From there, personalize it, Levesque suggested. Reps can always add customers’ names to the correspondence or a personal message that pertains to the individual situation.
4. Maintain consistency
On equal footing with message consistency is consistency across channels. Social media is an extension of all other existing channels (and likely another step into the next era of service, whatever that may be).
So customers should experience the same level of professionalism, quality and accuracy in social media messages as they do in phone conversations and email exchanges, Levesque and Anderson agreed.
5. Connect and empathize
Social media can seem impersonal at first glance. After all, on the surface, it appears to be a couple of computers interacting. But employees who handle social media interactions can connect personally with customers through clear empathy, especially in potentially emotional situations.
“Always use ‘feel,’ ‘felt,’ found,’” suggested Levesque. It’s a proven model for conveying understanding and empathy to customers.
As an example, reps might respond like this: “I understand why you feel that way. I helped another customer who faced a similar situation and felt the same. When it happened, we found that this worked best …”
6. Repeat the right language
Social media is a fast, convenient, casual way to communicate. But it’s no excuse for forgetting manners.
Companies need to ensure that front-line pros who post and respond via social media use words that reflect concern and courtesy — just like you would if you were having a conversation.
Anderson suggested a policy that requires every interaction include formalities such as “please,” “thank you” and “I understand …”
7. Get time and content right
You know it’s important to respond to customers in social media at the right time. To increase interaction with customers, post pertinent information — not promotional info — that can help customers at the right time.
Facebook posts — which should be fun and interesting should go up at the end of the work day because people tend to look at the site after hours. Twitter posts should be more newsworthy — some company news, some links to other sites with relevant industry information — and put up two or three times a day during work hours when people look for that kind of information, Levesque suggested.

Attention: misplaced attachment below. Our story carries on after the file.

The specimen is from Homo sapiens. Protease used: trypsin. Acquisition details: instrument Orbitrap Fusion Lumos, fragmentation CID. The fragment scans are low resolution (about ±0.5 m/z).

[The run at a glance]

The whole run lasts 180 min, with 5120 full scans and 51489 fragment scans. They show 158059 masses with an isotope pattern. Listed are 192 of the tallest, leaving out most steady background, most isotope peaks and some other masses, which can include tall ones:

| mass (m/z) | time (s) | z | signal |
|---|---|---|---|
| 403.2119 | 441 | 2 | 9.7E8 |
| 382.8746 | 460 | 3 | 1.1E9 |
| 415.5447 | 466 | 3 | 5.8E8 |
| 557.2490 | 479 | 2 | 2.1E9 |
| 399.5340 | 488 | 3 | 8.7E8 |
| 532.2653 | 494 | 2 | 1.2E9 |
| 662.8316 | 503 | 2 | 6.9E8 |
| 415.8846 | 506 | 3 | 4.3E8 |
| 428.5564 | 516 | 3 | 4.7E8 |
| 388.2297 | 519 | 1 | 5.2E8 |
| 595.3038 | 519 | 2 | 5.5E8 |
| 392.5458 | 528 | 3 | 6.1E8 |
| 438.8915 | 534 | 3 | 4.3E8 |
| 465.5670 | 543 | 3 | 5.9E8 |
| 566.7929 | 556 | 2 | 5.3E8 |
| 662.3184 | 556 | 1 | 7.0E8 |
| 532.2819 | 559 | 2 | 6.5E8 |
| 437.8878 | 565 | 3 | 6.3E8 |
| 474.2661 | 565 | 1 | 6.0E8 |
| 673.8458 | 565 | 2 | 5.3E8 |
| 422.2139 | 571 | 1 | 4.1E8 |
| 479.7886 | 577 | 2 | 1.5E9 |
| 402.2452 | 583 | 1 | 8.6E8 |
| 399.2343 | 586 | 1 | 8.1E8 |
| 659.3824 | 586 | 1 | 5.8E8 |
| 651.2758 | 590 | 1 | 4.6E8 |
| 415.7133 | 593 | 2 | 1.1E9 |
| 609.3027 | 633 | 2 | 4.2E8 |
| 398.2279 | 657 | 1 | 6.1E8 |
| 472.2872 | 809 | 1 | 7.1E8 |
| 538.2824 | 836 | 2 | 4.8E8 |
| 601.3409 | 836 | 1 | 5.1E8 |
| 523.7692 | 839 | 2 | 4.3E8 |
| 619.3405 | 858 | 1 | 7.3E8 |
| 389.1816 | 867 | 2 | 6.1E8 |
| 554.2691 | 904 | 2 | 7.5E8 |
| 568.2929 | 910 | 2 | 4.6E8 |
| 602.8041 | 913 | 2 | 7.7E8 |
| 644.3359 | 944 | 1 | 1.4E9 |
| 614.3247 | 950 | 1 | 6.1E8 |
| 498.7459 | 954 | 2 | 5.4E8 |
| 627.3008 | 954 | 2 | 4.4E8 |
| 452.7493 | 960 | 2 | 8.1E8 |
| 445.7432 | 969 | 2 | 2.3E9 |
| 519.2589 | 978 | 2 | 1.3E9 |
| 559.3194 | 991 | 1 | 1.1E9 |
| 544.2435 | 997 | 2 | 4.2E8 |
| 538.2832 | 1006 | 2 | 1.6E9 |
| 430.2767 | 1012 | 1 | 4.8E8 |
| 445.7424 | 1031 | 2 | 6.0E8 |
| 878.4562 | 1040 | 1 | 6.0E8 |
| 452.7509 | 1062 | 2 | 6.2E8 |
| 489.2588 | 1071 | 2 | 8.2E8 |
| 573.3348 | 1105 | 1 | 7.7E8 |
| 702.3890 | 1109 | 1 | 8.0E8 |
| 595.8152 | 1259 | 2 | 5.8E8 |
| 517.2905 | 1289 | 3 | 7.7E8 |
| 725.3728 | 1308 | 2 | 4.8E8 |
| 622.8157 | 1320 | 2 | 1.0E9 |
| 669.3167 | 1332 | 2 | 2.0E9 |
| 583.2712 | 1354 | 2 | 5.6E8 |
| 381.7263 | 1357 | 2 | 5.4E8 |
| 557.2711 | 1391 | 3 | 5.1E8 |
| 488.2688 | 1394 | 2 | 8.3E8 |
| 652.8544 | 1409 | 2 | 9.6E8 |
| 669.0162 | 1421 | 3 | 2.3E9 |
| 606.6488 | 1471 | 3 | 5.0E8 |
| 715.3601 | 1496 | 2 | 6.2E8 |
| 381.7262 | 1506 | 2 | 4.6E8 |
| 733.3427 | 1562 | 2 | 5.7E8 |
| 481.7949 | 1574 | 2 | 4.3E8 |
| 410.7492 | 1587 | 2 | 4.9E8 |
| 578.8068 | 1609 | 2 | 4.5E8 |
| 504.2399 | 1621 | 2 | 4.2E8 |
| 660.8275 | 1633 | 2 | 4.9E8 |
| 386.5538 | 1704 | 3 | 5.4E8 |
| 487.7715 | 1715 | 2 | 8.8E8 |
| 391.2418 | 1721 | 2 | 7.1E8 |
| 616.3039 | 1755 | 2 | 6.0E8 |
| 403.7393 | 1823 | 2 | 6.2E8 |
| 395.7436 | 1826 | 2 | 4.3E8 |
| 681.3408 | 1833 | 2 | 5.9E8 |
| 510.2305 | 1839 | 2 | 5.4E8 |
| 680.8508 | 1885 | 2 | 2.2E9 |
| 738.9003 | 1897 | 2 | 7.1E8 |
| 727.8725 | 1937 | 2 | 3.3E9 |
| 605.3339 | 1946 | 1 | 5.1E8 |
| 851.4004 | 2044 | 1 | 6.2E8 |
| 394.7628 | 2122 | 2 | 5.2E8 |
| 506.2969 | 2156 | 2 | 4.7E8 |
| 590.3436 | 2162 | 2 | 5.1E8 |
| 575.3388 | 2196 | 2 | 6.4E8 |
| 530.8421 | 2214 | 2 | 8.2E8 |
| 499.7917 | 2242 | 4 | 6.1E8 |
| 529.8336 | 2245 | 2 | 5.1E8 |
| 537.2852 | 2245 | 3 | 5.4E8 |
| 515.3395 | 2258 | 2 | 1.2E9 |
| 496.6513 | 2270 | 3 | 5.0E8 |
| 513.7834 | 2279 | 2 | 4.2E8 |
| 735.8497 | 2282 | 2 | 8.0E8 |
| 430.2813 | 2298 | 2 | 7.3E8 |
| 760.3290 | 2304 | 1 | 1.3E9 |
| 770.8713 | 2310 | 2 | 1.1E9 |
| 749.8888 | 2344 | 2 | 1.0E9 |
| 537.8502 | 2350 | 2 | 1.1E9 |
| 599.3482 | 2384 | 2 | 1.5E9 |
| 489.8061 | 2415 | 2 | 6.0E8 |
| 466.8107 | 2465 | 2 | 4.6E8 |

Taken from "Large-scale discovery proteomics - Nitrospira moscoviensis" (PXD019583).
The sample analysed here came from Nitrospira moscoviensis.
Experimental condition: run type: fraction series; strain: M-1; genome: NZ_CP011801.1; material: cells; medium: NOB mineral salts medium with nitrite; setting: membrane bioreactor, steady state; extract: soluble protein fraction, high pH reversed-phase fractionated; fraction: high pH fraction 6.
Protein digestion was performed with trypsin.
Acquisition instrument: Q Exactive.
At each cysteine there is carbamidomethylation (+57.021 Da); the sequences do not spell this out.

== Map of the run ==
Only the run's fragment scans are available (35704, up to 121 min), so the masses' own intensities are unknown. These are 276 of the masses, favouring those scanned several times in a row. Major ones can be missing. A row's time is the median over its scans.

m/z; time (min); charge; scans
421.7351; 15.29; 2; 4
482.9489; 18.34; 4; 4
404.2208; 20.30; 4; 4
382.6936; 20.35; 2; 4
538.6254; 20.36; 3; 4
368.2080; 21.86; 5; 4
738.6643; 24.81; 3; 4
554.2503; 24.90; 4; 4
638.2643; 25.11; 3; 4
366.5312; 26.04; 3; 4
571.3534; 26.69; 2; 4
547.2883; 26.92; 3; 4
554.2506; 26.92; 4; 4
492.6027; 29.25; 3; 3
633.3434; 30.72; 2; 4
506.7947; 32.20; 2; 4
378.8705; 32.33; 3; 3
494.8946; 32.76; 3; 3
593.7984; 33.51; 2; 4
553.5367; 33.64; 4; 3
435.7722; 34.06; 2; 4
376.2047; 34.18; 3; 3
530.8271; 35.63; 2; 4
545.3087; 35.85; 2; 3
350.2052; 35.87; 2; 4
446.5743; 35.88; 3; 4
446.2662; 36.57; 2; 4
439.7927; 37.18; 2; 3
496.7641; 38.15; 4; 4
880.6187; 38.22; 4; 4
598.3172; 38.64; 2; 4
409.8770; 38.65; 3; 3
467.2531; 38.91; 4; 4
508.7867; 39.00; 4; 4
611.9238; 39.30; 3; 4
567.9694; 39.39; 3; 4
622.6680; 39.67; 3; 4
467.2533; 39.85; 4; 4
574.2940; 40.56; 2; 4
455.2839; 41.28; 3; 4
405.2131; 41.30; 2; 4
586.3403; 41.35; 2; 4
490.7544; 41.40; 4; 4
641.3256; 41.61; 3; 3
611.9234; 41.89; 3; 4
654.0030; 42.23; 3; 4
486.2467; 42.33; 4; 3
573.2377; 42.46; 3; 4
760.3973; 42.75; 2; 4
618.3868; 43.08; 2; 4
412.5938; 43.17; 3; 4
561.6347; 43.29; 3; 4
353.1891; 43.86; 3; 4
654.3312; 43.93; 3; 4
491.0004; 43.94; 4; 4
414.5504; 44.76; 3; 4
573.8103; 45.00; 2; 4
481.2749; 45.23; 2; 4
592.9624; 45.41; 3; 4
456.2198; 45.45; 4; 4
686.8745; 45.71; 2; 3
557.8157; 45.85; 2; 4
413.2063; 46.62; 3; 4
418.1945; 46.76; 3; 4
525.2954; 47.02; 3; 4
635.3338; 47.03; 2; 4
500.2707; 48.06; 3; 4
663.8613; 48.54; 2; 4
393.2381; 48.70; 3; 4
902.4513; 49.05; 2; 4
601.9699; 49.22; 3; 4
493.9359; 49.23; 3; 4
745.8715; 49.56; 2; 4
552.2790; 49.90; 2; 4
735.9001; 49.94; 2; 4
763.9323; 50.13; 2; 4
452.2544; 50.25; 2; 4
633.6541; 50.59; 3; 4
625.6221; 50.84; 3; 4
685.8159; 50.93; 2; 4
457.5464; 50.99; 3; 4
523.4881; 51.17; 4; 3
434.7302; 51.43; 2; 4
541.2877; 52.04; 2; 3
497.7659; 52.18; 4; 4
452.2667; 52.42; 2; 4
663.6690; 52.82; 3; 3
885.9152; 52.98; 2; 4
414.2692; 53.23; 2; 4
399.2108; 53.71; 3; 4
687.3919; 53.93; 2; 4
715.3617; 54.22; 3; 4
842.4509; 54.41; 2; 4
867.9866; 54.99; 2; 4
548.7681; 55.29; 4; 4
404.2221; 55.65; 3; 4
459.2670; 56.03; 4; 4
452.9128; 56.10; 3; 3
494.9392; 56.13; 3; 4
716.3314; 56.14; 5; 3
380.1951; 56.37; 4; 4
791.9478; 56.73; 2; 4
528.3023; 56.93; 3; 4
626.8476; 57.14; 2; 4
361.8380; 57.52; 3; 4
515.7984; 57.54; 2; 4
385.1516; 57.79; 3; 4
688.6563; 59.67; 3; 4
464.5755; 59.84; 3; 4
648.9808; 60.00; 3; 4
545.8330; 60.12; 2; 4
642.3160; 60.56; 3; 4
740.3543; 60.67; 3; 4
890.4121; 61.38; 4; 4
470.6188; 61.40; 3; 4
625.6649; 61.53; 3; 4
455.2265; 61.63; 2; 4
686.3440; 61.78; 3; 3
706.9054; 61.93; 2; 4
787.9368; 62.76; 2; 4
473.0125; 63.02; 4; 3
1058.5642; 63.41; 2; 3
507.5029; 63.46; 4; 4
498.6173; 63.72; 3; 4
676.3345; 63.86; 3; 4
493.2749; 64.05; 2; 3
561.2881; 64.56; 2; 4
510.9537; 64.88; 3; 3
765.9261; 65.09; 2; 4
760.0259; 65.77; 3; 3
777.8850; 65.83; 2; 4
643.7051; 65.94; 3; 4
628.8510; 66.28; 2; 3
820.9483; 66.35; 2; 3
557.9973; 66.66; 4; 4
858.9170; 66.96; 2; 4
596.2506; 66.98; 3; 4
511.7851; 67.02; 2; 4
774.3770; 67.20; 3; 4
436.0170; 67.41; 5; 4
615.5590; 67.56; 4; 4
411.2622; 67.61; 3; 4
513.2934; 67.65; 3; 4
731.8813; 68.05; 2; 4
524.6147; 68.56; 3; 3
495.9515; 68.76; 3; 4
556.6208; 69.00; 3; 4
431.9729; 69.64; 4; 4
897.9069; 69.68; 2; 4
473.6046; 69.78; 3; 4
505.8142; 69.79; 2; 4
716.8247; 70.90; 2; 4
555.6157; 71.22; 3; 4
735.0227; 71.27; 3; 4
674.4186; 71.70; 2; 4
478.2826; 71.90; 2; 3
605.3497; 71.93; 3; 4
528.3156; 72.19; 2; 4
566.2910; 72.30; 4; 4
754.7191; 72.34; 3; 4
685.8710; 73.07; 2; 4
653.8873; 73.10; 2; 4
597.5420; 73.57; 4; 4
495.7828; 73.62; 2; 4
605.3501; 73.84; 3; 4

8. Make it easier
Give customers icons at the top of the company website and social sites to connect in any way they choose — Twitter, Facebook, phone, online chat, etc. Reason: While customers’ first instinct may be to connect via social media, many change their minds and want easy access to help on the phone or an FAQ page, said Anderson.
Even more helpful: Use your “contact us” page to clarify best times to reach out on each channel.
Another note: Maintain just one account in each of the social media outlets. Some organizations start a page, then build a different customer service page — which only garners confusion with customers and creates inconsistent experiences.
9. Bring reps to life
Let customers know they’re chatting with a real person by having reps use their real initials, or first names and last initials in conversations.
Even better, some companies include reps’ head shots or a personal photo — perhaps of a favorite animal or vacation spot — with their posts and responses.
10. Focus on resolution, too
As much as we focus on response time in social media, it’s equally important to focus on getting issues fixed.
Anderson shared this success: One bank has agents work through customer issues until the customer confirms it has been resolved.
There are no hand-offs or “Let me get back to you.” The focus of every social media contact at the bank is reaching a resolution.
11. Keep customer care the priority
Because customers increasingly go to social media for service reasons, Levesque suggested that social media efforts and support remain in the hands of customer care.
That team already knows how to professionally, consistently and accurately help customers — and is the best candidate to do it via social media.
12. Ensure brand cohesion
Marketing still needs to play a strong role, in the social media presence. They want to be sure that the content looks and feels the same across all channels.